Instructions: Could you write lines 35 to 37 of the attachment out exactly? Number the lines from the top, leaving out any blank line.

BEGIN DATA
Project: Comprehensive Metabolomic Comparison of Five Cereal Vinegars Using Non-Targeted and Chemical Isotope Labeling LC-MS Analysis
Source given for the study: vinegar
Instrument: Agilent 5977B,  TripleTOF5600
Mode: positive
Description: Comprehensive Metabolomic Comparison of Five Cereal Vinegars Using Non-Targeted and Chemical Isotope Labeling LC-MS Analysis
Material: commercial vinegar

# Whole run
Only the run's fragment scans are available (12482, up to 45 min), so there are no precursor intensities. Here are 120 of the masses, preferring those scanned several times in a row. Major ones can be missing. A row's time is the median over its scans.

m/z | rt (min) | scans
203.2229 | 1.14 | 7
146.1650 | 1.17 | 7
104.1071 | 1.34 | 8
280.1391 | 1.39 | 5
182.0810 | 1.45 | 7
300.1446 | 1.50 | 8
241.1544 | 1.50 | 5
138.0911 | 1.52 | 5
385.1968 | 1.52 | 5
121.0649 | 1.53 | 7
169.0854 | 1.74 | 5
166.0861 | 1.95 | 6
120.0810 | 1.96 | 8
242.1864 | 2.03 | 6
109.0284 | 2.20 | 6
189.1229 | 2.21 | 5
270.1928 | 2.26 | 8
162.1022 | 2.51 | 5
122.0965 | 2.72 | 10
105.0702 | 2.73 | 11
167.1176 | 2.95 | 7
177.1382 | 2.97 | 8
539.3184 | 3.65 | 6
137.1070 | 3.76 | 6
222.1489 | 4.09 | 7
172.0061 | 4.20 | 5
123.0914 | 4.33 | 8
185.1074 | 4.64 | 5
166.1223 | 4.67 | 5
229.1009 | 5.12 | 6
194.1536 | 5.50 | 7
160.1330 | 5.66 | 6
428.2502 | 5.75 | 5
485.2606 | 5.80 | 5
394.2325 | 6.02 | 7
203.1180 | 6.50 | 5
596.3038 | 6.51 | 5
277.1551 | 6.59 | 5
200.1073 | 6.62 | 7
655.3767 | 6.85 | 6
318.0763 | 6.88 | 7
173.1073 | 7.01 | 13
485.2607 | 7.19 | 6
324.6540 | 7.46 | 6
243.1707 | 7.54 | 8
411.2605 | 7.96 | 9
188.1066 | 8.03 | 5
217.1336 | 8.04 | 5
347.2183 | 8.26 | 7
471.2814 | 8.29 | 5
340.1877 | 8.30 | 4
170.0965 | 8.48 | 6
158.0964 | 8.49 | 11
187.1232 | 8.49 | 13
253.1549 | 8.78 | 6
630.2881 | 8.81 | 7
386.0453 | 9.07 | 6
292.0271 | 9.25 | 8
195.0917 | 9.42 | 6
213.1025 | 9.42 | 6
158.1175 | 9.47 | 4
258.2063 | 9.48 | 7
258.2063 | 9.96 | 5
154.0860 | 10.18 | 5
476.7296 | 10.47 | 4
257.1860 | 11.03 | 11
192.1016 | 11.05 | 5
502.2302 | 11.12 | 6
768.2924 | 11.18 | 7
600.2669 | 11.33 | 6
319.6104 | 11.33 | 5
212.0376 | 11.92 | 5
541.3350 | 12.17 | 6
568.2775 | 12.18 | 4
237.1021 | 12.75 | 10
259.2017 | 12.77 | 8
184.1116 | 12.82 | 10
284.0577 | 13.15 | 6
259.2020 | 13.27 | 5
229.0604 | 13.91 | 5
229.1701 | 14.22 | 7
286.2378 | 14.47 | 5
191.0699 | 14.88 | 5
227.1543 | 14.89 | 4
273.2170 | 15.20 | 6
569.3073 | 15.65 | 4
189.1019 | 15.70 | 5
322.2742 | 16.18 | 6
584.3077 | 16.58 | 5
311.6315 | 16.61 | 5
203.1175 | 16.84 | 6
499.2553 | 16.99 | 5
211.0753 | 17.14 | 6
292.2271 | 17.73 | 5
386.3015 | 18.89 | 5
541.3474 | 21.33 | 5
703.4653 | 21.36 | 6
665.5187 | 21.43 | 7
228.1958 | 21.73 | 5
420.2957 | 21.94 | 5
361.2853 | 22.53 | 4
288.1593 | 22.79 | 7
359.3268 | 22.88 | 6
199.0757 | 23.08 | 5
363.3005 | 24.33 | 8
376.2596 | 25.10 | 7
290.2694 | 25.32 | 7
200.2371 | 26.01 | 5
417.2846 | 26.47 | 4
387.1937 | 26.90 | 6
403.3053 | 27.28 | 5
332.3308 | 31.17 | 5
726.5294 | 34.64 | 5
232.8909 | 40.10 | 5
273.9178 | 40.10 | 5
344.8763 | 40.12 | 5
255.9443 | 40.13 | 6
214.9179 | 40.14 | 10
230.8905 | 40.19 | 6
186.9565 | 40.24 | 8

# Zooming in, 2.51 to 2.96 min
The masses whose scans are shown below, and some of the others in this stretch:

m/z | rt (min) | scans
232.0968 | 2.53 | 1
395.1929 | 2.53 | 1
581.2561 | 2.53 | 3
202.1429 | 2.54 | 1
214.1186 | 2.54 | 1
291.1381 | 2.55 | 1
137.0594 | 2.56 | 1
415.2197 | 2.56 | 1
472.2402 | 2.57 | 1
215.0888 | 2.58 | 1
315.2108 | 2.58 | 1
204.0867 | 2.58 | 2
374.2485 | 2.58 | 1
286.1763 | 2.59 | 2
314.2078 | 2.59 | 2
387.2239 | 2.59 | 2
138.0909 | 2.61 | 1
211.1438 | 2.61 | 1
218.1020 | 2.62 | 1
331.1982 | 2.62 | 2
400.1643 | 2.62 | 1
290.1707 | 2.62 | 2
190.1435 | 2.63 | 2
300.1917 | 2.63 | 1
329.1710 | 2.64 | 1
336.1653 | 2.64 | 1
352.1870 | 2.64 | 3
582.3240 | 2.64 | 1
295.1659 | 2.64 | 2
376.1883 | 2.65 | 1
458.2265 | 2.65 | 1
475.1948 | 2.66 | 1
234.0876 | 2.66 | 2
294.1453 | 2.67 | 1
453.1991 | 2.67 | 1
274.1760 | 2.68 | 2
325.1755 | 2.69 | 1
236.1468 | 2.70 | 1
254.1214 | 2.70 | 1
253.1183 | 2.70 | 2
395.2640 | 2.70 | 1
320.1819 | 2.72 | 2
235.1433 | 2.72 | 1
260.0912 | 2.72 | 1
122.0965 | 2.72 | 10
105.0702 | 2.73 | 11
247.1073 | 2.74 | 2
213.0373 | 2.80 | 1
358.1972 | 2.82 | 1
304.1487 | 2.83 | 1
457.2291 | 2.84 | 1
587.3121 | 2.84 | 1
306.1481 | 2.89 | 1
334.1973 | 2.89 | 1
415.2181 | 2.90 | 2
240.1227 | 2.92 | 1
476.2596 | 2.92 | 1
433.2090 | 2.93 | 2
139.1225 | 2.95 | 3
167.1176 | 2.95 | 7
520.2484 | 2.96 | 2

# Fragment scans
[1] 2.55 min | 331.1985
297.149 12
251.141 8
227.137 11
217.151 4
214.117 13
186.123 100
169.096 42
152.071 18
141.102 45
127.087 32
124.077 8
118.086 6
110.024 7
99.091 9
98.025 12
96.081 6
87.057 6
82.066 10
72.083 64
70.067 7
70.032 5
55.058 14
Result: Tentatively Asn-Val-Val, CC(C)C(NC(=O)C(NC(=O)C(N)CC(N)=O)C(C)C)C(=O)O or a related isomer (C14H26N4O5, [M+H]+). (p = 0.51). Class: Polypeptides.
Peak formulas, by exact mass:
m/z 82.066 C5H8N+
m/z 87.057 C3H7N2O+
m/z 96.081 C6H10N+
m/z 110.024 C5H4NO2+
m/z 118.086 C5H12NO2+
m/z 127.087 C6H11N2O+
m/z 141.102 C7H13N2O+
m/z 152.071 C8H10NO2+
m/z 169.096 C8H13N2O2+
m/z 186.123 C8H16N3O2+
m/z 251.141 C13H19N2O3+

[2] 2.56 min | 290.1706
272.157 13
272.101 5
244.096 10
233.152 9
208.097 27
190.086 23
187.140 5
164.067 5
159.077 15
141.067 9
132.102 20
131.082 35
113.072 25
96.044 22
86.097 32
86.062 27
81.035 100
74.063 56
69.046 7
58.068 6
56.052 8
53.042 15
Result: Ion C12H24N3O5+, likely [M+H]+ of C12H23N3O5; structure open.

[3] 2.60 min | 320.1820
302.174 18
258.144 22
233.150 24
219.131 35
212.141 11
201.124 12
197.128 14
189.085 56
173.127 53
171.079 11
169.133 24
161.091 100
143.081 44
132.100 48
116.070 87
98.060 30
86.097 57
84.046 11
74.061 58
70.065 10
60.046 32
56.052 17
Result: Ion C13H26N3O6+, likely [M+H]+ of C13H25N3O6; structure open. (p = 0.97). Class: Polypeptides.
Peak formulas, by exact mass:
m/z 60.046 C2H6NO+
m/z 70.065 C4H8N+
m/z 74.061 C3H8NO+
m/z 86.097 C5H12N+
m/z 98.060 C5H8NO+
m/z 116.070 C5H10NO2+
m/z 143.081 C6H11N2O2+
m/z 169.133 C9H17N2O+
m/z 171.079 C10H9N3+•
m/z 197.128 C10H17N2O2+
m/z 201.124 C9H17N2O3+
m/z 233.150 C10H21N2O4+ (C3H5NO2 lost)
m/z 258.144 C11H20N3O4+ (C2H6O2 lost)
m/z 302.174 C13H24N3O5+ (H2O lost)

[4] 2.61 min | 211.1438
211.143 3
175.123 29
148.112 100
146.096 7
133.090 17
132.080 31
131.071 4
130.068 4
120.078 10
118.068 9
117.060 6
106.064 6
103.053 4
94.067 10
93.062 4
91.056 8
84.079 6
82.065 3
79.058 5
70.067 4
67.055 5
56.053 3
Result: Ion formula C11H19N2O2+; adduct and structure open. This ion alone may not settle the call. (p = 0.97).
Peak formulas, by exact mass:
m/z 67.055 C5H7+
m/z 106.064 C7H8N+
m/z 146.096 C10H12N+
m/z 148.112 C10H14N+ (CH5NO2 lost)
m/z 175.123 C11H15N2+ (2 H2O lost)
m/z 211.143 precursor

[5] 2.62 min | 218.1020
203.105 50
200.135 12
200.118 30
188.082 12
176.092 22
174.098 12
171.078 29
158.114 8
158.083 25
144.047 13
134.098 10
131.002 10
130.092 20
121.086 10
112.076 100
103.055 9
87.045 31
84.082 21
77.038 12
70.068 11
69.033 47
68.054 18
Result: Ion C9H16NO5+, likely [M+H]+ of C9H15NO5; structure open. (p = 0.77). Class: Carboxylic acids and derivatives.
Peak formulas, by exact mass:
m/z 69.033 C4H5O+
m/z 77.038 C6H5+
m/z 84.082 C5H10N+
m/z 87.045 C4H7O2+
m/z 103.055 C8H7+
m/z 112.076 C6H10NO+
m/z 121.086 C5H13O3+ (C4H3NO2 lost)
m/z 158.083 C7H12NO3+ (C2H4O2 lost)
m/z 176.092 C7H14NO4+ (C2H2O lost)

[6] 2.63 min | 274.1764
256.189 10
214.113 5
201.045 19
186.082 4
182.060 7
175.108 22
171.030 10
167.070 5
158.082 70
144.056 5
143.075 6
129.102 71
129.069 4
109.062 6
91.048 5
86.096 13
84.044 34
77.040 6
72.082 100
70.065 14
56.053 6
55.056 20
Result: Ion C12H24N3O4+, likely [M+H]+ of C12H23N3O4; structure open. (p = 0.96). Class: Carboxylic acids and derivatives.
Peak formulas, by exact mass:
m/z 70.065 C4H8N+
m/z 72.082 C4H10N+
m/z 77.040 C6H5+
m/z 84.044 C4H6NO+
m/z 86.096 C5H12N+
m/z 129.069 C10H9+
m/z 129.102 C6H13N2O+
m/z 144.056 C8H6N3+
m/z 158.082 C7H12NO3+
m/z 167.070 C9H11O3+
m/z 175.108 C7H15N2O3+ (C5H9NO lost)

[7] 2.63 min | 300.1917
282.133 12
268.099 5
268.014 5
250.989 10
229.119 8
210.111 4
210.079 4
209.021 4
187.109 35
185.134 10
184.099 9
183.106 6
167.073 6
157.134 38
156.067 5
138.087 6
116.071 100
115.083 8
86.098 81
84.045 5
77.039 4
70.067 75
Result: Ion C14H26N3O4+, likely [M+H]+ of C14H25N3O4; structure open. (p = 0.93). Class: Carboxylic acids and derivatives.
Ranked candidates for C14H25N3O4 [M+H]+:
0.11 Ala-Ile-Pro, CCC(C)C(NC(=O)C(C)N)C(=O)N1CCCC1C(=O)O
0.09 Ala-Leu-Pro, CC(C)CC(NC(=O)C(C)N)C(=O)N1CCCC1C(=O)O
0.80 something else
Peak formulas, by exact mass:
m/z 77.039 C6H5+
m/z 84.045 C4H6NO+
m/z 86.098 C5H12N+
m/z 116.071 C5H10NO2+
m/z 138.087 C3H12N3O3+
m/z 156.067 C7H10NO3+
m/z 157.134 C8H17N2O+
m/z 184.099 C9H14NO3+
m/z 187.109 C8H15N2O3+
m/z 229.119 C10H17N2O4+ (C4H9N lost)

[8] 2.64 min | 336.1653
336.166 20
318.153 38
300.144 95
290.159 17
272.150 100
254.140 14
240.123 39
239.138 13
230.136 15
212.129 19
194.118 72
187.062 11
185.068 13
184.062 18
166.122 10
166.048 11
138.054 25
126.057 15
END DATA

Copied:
172.0061 | 4.20 | 5
123.0914 | 4.33 | 8
185.1074 | 4.64 | 5